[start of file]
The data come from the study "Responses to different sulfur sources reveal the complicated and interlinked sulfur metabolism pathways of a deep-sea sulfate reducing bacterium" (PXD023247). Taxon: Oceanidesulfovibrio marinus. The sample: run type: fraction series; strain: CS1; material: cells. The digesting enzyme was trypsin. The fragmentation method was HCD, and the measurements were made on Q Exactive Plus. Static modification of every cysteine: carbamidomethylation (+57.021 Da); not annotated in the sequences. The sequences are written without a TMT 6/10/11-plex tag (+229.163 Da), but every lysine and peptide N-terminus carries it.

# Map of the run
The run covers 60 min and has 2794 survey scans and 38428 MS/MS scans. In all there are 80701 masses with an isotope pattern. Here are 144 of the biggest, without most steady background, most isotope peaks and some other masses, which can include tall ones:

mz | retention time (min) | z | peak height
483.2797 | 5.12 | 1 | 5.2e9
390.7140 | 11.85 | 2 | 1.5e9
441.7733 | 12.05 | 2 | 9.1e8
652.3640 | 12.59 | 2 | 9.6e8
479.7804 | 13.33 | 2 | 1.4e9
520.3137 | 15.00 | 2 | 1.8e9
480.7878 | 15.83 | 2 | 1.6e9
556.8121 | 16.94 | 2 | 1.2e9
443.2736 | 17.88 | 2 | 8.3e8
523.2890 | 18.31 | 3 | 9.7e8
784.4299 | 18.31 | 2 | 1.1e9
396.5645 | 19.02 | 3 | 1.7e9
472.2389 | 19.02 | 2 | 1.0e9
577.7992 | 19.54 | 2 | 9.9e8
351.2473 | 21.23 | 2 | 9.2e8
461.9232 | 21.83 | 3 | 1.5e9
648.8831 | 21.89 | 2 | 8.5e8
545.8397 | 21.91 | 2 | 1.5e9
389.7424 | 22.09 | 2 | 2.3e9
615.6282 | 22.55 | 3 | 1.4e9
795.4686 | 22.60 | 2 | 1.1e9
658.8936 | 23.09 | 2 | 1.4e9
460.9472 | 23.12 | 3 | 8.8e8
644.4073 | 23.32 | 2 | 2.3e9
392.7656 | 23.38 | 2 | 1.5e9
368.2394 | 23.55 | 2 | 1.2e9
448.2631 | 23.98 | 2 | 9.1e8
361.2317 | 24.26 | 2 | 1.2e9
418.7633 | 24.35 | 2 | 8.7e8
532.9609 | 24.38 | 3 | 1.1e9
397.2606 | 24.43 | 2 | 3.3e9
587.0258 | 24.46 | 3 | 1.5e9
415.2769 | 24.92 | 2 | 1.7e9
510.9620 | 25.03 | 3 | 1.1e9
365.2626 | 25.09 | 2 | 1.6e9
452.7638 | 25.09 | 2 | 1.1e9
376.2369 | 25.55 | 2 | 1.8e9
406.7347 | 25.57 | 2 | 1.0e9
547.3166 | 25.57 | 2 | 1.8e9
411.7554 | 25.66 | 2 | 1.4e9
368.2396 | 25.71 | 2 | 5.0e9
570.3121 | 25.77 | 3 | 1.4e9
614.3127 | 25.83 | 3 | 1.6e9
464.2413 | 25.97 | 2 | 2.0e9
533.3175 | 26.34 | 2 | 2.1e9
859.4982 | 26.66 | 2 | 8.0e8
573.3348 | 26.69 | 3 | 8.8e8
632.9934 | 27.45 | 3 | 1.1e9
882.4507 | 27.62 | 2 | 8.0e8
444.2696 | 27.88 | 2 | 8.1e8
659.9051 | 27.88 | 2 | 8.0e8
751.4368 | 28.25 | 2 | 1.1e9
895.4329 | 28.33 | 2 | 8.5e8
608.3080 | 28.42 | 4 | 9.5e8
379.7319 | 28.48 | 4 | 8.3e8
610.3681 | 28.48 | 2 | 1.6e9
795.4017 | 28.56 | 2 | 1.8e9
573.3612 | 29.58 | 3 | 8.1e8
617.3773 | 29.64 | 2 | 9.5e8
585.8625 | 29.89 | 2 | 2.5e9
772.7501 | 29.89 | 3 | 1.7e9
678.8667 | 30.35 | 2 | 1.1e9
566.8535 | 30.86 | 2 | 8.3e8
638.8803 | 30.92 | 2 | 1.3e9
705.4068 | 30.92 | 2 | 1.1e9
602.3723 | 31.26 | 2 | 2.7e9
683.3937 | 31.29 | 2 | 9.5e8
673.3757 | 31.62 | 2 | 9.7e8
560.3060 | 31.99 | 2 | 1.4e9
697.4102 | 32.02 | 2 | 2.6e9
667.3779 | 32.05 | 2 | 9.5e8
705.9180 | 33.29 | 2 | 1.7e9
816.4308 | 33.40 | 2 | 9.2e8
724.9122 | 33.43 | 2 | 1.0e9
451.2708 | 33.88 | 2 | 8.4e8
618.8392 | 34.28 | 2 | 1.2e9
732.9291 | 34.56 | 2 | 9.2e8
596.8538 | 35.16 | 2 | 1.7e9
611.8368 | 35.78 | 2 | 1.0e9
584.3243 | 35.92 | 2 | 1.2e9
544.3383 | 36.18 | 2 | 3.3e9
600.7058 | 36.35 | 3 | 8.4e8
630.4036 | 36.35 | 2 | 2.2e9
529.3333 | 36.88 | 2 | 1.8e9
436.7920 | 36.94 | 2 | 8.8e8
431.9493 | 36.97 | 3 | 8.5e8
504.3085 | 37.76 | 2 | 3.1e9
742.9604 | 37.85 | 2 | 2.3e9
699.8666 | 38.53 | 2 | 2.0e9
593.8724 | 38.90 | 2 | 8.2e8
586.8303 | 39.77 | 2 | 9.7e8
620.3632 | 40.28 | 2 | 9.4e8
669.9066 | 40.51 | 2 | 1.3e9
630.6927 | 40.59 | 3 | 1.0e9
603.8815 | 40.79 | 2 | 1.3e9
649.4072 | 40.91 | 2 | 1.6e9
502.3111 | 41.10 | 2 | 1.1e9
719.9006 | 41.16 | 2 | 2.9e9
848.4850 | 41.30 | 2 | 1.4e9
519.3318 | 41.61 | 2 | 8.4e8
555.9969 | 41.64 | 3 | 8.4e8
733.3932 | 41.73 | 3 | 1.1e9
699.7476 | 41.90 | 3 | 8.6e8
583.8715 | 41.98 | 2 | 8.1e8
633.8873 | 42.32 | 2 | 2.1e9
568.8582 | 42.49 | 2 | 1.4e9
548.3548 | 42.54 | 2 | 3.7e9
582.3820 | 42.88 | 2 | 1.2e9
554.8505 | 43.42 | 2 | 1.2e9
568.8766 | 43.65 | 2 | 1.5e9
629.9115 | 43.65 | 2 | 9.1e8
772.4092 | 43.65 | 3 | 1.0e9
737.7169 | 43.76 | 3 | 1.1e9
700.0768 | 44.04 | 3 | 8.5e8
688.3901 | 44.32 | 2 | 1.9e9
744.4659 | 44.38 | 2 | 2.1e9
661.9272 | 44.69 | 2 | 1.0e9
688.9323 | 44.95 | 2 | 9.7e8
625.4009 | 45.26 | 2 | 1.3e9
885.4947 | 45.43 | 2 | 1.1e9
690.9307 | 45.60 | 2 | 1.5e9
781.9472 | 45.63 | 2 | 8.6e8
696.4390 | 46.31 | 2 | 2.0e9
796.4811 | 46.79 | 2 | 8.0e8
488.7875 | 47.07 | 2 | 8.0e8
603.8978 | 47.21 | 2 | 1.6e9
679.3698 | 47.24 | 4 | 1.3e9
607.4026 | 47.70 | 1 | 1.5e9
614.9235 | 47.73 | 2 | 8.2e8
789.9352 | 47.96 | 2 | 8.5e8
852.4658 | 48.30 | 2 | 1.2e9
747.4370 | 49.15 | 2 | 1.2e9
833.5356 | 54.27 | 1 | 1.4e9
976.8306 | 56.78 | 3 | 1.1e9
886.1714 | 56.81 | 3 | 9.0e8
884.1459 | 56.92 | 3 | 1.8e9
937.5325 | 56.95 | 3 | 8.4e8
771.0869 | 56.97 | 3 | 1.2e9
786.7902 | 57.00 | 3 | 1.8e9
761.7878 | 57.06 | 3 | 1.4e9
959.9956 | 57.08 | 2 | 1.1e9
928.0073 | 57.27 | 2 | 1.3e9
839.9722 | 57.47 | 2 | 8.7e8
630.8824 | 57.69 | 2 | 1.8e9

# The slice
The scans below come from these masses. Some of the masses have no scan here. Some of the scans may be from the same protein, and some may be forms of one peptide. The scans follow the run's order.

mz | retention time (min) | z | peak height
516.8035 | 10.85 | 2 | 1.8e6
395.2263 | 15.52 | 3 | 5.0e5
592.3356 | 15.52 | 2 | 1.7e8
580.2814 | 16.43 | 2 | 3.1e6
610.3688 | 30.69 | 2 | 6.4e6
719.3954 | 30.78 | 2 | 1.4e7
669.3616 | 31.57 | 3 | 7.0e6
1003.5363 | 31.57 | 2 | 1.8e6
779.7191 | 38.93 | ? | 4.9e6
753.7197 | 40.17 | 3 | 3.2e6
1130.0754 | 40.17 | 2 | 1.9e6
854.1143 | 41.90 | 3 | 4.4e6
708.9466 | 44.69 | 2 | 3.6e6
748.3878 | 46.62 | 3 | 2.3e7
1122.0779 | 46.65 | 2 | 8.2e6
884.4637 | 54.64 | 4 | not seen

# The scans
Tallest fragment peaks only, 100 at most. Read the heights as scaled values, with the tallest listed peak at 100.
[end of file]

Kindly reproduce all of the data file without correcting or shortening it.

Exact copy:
The data come from the study "Responses to different sulfur sources reveal the complicated and interlinked sulfur metabolism pathways of a deep-sea sulfate reducing bacterium" (PXD023247). Taxon: Oceanidesulfovibrio marinus. The sample: run type: fraction series; strain: CS1; material: cells. The digesting enzyme was trypsin. The fragmentation method was HCD, and the measurements were made on Q Exactive Plus. Static modification of every cysteine: carbamidomethylation (+57.021 Da); not annotated in the sequences. The sequences are written without a TMT 6/10/11-plex tag (+229.163 Da), but every lysine and peptide N-terminus carries it.

# Map of the run
The run covers 60 min and has 2794 survey scans and 38428 MS/MS scans. In all there are 80701 masses with an isotope pattern. Here are 144 of the biggest, without most steady background, most isotope peaks and some other masses, which can include tall ones:

mz | retention time (min) | z | peak height
483.2797 | 5.12 | 1 | 5.2e9
390.7140 | 11.85 | 2 | 1.5e9
441.7733 | 12.05 | 2 | 9.1e8
652.3640 | 12.59 | 2 | 9.6e8
479.7804 | 13.33 | 2 | 1.4e9
520.3137 | 15.00 | 2 | 1.8e9
480.7878 | 15.83 | 2 | 1.6e9
556.8121 | 16.94 | 2 | 1.2e9
443.2736 | 17.88 | 2 | 8.3e8
523.2890 | 18.31 | 3 | 9.7e8
784.4299 | 18.31 | 2 | 1.1e9
396.5645 | 19.02 | 3 | 1.7e9
472.2389 | 19.02 | 2 | 1.0e9
577.7992 | 19.54 | 2 | 9.9e8
351.2473 | 21.23 | 2 | 9.2e8
461.9232 | 21.83 | 3 | 1.5e9
648.8831 | 21.89 | 2 | 8.5e8
545.8397 | 21.91 | 2 | 1.5e9
389.7424 | 22.09 | 2 | 2.3e9
615.6282 | 22.55 | 3 | 1.4e9
795.4686 | 22.60 | 2 | 1.1e9
658.8936 | 23.09 | 2 | 1.4e9
460.9472 | 23.12 | 3 | 8.8e8
644.4073 | 23.32 | 2 | 2.3e9
392.7656 | 23.38 | 2 | 1.5e9
368.2394 | 23.55 | 2 | 1.2e9
448.2631 | 23.98 | 2 | 9.1e8
361.2317 | 24.26 | 2 | 1.2e9
418.7633 | 24.35 | 2 | 8.7e8
532.9609 | 24.38 | 3 | 1.1e9
397.2606 | 24.43 | 2 | 3.3e9
587.0258 | 24.46 | 3 | 1.5e9
415.2769 | 24.92 | 2 | 1.7e9
510.9620 | 25.03 | 3 | 1.1e9
365.2626 | 25.09 | 2 | 1.6e9
452.7638 | 25.09 | 2 | 1.1e9
376.2369 | 25.55 | 2 | 1.8e9
406.7347 | 25.57 | 2 | 1.0e9
547.3166 | 25.57 | 2 | 1.8e9
411.7554 | 25.66 | 2 | 1.4e9
368.2396 | 25.71 | 2 | 5.0e9
570.3121 | 25.77 | 3 | 1.4e9
614.3127 | 25.83 | 3 | 1.6e9
464.2413 | 25.97 | 2 | 2.0e9
533.3175 | 26.34 | 2 | 2.1e9
859.4982 | 26.66 | 2 | 8.0e8
573.3348 | 26.69 | 3 | 8.8e8
632.9934 | 27.45 | 3 | 1.1e9
882.4507 | 27.62 | 2 | 8.0e8
444.2696 | 27.88 | 2 | 8.1e8
659.9051 | 27.88 | 2 | 8.0e8
751.4368 | 28.25 | 2 | 1.1e9
895.4329 | 28.33 | 2 | 8.5e8
608.3080 | 28.42 | 4 | 9.5e8
379.7319 | 28.48 | 4 | 8.3e8
610.3681 | 28.48 | 2 | 1.6e9
795.4017 | 28.56 | 2 | 1.8e9
573.3612 | 29.58 | 3 | 8.1e8
617.3773 | 29.64 | 2 | 9.5e8
585.8625 | 29.89 | 2 | 2.5e9
772.7501 | 29.89 | 3 | 1.7e9
678.8667 | 30.35 | 2 | 1.1e9
566.8535 | 30.86 | 2 | 8.3e8
638.8803 | 30.92 | 2 | 1.3e9
705.4068 | 30.92 | 2 | 1.1e9
602.3723 | 31.26 | 2 | 2.7e9
683.3937 | 31.29 | 2 | 9.5e8
673.3757 | 31.62 | 2 | 9.7e8
560.3060 | 31.99 | 2 | 1.4e9
697.4102 | 32.02 | 2 | 2.6e9
667.3779 | 32.05 | 2 | 9.5e8
705.9180 | 33.29 | 2 | 1.7e9
816.4308 | 33.40 | 2 | 9.2e8
724.9122 | 33.43 | 2 | 1.0e9
451.2708 | 33.88 | 2 | 8.4e8
618.8392 | 34.28 | 2 | 1.2e9
732.9291 | 34.56 | 2 | 9.2e8
596.8538 | 35.16 | 2 | 1.7e9
611.8368 | 35.78 | 2 | 1.0e9
584.3243 | 35.92 | 2 | 1.2e9
544.3383 | 36.18 | 2 | 3.3e9
600.7058 | 36.35 | 3 | 8.4e8
630.4036 | 36.35 | 2 | 2.2e9
529.3333 | 36.88 | 2 | 1.8e9
436.7920 | 36.94 | 2 | 8.8e8
431.9493 | 36.97 | 3 | 8.5e8
504.3085 | 37.76 | 2 | 3.1e9
742.9604 | 37.85 | 2 | 2.3e9
699.8666 | 38.53 | 2 | 2.0e9
593.8724 | 38.90 | 2 | 8.2e8
586.8303 | 39.77 | 2 | 9.7e8
620.3632 | 40.28 | 2 | 9.4e8
669.9066 | 40.51 | 2 | 1.3e9
630.6927 | 40.59 | 3 | 1.0e9
603.8815 | 40.79 | 2 | 1.3e9
649.4072 | 40.91 | 2 | 1.6e9
502.3111 | 41.10 | 2 | 1.1e9
719.9006 | 41.16 | 2 | 2.9e9
848.4850 | 41.30 | 2 | 1.4e9
519.3318 | 41.61 | 2 | 8.4e8
555.9969 | 41.64 | 3 | 8.4e8
733.3932 | 41.73 | 3 | 1.1e9
699.7476 | 41.90 | 3 | 8.6e8
583.8715 | 41.98 | 2 | 8.1e8
633.8873 | 42.32 | 2 | 2.1e9
568.8582 | 42.49 | 2 | 1.4e9
548.3548 | 42.54 | 2 | 3.7e9
582.3820 | 42.88 | 2 | 1.2e9
554.8505 | 43.42 | 2 | 1.2e9
568.8766 | 43.65 | 2 | 1.5e9
629.9115 | 43.65 | 2 | 9.1e8
772.4092 | 43.65 | 3 | 1.0e9
737.7169 | 43.76 | 3 | 1.1e9
700.0768 | 44.04 | 3 | 8.5e8
688.3901 | 44.32 | 2 | 1.9e9
744.4659 | 44.38 | 2 | 2.1e9
661.9272 | 44.69 | 2 | 1.0e9
688.9323 | 44.95 | 2 | 9.7e8
625.4009 | 45.26 | 2 | 1.3e9
885.4947 | 45.43 | 2 | 1.1e9
690.9307 | 45.60 | 2 | 1.5e9
781.9472 | 45.63 | 2 | 8.6e8
696.4390 | 46.31 | 2 | 2.0e9
796.4811 | 46.79 | 2 | 8.0e8
488.7875 | 47.07 | 2 | 8.0e8
603.8978 | 47.21 | 2 | 1.6e9
679.3698 | 47.24 | 4 | 1.3e9
607.4026 | 47.70 | 1 | 1.5e9
614.9235 | 47.73 | 2 | 8.2e8
789.9352 | 47.96 | 2 | 8.5e8
852.4658 | 48.30 | 2 | 1.2e9
747.4370 | 49.15 | 2 | 1.2e9
833.5356 | 54.27 | 1 | 1.4e9
976.8306 | 56.78 | 3 | 1.1e9
886.1714 | 56.81 | 3 | 9.0e8
884.1459 | 56.92 | 3 | 1.8e9
937.5325 | 56.95 | 3 | 8.4e8
771.0869 | 56.97 | 3 | 1.2e9
786.7902 | 57.00 | 3 | 1.8e9
761.7878 | 57.06 | 3 | 1.4e9
959.9956 | 57.08 | 2 | 1.1e9
928.0073 | 57.27 | 2 | 1.3e9
839.9722 | 57.47 | 2 | 8.7e8
630.8824 | 57.69 | 2 | 1.8e9

# The slice
The scans below come from these masses. Some of the masses have no scan here. Some of the scans may be from the same protein, and some may be forms of one peptide. The scans follow the run's order.

mz | retention time (min) | z | peak height
516.8035 | 10.85 | 2 | 1.8e6
395.2263 | 15.52 | 3 | 5.0e5
592.3356 | 15.52 | 2 | 1.7e8
580.2814 | 16.43 | 2 | 3.1e6
610.3688 | 30.69 | 2 | 6.4e6
719.3954 | 30.78 | 2 | 1.4e7
669.3616 | 31.57 | 3 | 7.0e6
1003.5363 | 31.57 | 2 | 1.8e6
779.7191 | 38.93 | ? | 4.9e6
753.7197 | 40.17 | 3 | 3.2e6
1130.0754 | 40.17 | 2 | 1.9e6
854.1143 | 41.90 | 3 | 4.4e6
708.9466 | 44.69 | 2 | 3.6e6
748.3878 | 46.62 | 3 | 2.3e7
1122.0779 | 46.65 | 2 | 8.2e6
884.4637 | 54.64 | 4 | not seen

# The scans
Tallest fragment peaks only, 100 at most. Read the heights as scaled values, with the tallest listed peak at 100.